|An example of herpangina in a child|
|Symptoms||Throat ulcers, fever|
|Complications||Dehydration, aseptic meningitis, encephalitis|
|Usual onset||3 to 5 days post exposure|
|Diagnostic method||Based on symptoms and exam|
|Differential diagnosis||Hand, foot, and mouth disease, Kawasaki disease, Rocky Mountain spotted fever, eczema herpeticum, toxic shock syndrome|
|Medication||Ibuprofen and paracetamol (acetaminophen)|
Herpangina is a type of viral infection that results in small blisters or ulcers in the back of the throat. Other symptoms may include sore throat, fever, lose of appetite, and abdominal pain. Onset is about 4 days after exposure. Complications may rarely include dehydration, aseptic meningitis, or encephalitis.
It is caused by viruses in the enterovirus group. This includes coxsackieviruses A and B, enterovirus 71, and echovirus. The disease often spreads between children in daycare or school. Diagnosis is based on symptoms and examination after ruling out other potential causes. In complicated cases testing the throat may be useful.
Treatment is generally with supportive care such as ibuprofen and paracetamol (acetaminophen). Sufficient fluids by mouth are recommended. There is no specific antiviral. Symptoms generally resolve within 4 days and mouth lesions heal within a week.
Herpangina is relatively common and often occurs as an outbreak. While it occurs most commonly in children, babies and young adults may also be affected. Most cases occur in the summer or during the rainy season. It was first characterized in 1920 by John Zahorsky.
Signs and symptoms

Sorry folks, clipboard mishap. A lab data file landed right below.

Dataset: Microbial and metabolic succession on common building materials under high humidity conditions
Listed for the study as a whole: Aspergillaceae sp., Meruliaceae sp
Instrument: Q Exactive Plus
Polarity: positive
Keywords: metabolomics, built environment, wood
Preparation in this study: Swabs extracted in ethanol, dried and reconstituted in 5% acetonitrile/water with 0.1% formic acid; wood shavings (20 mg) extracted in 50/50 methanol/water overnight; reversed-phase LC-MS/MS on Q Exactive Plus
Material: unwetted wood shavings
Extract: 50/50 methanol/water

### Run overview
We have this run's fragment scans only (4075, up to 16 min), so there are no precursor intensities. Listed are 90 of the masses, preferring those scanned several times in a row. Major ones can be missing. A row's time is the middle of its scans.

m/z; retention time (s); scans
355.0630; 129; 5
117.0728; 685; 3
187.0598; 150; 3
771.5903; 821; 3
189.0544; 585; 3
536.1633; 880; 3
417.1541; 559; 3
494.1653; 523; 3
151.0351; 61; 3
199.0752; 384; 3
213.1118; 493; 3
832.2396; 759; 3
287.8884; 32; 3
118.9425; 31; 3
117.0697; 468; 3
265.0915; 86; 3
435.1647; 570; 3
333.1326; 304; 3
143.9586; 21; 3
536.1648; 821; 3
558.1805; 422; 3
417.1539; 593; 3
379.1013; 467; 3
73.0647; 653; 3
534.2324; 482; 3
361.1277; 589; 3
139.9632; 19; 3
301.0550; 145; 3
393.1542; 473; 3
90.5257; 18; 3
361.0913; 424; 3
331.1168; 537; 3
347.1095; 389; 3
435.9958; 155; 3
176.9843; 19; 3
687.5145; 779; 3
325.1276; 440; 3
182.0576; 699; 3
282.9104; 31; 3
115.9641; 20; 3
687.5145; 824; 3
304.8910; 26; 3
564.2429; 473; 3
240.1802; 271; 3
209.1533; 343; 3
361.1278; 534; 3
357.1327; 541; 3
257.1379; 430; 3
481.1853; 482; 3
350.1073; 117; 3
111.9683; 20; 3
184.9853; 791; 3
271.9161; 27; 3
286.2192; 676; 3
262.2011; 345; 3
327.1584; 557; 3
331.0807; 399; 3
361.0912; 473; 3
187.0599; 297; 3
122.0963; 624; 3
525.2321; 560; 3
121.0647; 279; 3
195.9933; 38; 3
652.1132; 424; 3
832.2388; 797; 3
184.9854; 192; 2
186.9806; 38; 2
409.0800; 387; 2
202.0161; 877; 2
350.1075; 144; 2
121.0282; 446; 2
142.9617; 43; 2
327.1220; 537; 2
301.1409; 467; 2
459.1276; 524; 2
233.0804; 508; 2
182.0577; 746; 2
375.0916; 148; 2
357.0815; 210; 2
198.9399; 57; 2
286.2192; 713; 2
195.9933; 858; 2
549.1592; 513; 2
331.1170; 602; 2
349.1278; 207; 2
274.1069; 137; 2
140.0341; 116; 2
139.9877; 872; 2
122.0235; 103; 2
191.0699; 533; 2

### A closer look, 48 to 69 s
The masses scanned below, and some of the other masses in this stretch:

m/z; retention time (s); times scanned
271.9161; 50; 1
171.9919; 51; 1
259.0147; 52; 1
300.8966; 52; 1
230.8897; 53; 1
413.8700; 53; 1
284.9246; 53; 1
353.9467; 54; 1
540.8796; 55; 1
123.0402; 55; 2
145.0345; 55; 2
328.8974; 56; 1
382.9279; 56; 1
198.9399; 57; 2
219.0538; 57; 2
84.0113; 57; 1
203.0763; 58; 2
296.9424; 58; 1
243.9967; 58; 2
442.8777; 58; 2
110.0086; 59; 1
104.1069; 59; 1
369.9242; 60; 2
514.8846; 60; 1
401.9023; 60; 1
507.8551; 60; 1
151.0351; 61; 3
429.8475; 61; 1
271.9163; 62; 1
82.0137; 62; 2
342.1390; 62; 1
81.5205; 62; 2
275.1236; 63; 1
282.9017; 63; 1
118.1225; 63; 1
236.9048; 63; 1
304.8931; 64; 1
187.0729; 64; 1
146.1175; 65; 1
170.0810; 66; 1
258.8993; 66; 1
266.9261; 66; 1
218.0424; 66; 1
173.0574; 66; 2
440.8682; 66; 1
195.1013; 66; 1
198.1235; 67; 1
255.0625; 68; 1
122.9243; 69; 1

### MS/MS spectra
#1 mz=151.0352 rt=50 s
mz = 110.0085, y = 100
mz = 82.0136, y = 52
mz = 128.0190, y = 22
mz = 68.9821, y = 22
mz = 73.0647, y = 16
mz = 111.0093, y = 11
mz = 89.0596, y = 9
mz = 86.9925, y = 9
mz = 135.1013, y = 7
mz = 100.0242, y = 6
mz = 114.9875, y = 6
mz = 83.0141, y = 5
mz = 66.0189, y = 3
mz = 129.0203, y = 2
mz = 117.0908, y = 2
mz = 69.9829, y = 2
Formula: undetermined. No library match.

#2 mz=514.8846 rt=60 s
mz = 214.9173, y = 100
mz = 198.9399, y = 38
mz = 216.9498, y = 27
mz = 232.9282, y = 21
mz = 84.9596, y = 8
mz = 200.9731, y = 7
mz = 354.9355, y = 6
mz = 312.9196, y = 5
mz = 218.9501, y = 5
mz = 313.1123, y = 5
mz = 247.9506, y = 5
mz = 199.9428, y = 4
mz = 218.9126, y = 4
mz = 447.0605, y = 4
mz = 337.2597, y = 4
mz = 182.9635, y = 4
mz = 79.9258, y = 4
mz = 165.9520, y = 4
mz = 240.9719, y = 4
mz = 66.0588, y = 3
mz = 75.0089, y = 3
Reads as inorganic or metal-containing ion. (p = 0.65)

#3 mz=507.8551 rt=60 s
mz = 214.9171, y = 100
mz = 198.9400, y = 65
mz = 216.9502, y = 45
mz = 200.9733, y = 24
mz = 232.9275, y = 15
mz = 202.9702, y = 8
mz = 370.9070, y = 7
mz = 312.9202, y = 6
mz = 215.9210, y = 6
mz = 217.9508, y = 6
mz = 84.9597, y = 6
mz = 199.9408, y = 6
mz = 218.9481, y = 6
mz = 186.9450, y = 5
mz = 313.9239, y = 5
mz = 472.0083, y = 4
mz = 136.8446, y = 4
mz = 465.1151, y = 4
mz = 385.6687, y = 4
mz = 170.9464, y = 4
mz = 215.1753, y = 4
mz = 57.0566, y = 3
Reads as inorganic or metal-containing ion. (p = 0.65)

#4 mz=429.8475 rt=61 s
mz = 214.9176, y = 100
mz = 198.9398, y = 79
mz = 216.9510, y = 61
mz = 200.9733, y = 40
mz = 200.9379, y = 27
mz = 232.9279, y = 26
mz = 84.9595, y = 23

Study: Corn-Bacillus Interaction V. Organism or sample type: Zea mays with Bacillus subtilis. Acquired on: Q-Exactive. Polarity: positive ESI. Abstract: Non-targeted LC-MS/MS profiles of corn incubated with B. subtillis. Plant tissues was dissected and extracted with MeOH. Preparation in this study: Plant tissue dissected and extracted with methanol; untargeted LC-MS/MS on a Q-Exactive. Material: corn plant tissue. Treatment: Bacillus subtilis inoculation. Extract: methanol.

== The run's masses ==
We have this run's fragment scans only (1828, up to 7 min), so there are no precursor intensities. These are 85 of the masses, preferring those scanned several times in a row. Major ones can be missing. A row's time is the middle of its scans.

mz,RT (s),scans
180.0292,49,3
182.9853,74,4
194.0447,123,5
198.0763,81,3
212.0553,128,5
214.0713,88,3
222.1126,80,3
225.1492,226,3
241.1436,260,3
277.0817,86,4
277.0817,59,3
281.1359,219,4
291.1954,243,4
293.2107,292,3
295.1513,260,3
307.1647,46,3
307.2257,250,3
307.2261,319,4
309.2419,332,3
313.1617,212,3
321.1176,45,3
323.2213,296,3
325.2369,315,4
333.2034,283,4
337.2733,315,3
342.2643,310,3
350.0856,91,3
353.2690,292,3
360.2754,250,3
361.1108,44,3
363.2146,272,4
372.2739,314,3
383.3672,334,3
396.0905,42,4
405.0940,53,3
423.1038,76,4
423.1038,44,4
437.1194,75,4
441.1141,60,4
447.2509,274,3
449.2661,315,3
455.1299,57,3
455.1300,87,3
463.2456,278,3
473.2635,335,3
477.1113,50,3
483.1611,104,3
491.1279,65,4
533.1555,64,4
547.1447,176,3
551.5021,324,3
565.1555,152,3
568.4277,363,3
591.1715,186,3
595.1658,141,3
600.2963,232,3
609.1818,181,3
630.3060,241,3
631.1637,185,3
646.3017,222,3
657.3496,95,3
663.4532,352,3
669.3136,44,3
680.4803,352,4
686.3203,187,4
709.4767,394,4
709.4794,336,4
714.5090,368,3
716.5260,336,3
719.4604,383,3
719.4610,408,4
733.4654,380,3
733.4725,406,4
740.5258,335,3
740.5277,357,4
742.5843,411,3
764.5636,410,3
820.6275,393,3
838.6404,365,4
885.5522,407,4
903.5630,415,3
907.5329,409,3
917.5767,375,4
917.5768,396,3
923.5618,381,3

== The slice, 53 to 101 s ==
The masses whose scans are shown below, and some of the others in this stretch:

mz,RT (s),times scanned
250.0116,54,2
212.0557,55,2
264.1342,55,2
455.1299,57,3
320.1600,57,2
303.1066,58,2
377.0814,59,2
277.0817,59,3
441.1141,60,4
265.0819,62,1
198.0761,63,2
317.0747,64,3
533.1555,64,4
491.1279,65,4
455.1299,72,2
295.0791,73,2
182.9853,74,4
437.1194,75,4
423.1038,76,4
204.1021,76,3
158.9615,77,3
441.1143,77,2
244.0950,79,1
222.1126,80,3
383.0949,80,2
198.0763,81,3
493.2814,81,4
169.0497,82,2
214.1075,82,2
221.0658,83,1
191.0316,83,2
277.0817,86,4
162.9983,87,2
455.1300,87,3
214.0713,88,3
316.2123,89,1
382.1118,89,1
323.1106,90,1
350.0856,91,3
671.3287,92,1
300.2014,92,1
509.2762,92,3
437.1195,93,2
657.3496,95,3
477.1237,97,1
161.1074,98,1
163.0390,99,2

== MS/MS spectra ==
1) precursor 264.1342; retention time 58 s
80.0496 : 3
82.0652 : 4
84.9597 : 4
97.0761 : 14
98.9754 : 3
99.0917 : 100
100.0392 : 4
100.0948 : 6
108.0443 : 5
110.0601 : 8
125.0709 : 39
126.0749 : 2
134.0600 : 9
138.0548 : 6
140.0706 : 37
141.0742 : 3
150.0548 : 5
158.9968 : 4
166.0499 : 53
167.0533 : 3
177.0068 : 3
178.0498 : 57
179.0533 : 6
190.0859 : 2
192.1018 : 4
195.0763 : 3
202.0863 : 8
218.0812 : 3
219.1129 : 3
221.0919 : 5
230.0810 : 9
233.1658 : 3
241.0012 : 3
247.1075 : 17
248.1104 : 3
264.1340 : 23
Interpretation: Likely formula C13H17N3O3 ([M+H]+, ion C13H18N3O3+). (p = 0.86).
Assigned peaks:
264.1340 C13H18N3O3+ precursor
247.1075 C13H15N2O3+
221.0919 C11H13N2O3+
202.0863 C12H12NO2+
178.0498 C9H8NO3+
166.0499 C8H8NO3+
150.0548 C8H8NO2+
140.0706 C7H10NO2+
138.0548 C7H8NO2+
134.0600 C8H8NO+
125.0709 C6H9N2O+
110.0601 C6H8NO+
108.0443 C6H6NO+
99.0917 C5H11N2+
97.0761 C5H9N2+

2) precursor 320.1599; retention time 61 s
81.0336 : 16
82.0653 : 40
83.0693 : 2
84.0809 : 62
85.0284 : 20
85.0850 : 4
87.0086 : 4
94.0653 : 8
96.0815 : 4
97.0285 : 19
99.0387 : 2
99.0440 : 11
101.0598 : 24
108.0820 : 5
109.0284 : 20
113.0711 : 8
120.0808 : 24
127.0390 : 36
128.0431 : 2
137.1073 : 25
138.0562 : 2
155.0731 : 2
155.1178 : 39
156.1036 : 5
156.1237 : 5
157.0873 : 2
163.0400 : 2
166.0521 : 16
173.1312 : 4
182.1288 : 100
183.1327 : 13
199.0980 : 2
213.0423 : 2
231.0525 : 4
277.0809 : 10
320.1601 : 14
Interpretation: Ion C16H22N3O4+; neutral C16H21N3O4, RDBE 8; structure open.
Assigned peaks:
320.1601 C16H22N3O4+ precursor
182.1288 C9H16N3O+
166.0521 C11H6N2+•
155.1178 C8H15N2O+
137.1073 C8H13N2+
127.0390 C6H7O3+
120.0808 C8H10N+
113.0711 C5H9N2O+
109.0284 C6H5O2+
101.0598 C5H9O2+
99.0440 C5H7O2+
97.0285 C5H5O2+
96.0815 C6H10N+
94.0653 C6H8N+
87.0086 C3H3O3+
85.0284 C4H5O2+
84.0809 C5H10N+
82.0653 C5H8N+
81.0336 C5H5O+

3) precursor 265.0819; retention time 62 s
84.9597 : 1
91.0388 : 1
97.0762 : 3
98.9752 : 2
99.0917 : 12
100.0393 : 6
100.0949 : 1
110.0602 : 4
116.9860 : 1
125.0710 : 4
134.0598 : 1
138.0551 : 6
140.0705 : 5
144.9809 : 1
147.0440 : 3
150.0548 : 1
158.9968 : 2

Symptoms include sudden fever with sore throat, headache, loss of appetite, and often neck pain. Within two days of onset, an average of four or five (but sometimes up to twenty) 1 to 2 mm diameter grayish lumps form and develop into vesicles surrounded by redness. Over the next 24 hours, these become shallow ulcers, rarely larger than 5 mm diameter that heal in one to seven days. These lesions most often appear on the tonsillar pillars (adjacent to the tonsils), but also on the soft palate, tonsils, uvula, or tongue.
A small number of lesions (usually two to six) form in the back area of the mouth, particularly the soft palate or tonsillar pillars. The lesions progress initially from red macules to vesicles and lastly to ulcerations, which can be 2–4 mm in size.
A diagnosis can be made from clinical signs and symptoms, and treatment consists of minimizing the discomfort of symptoms. It can be differentiated from herpetic gingivostomatitis by the positioning of vesicles - in herpangina, they are typically found on the posterior oropharynx, as compared to gingivostomatitis where they are typically found on the anterior oropharynx and the mouth.
Treatment is usually supportive only, as the disease is self-limiting and usually runs its course in less than a week.
- Most commonly affects infants and young children
- Typically occurs during the summer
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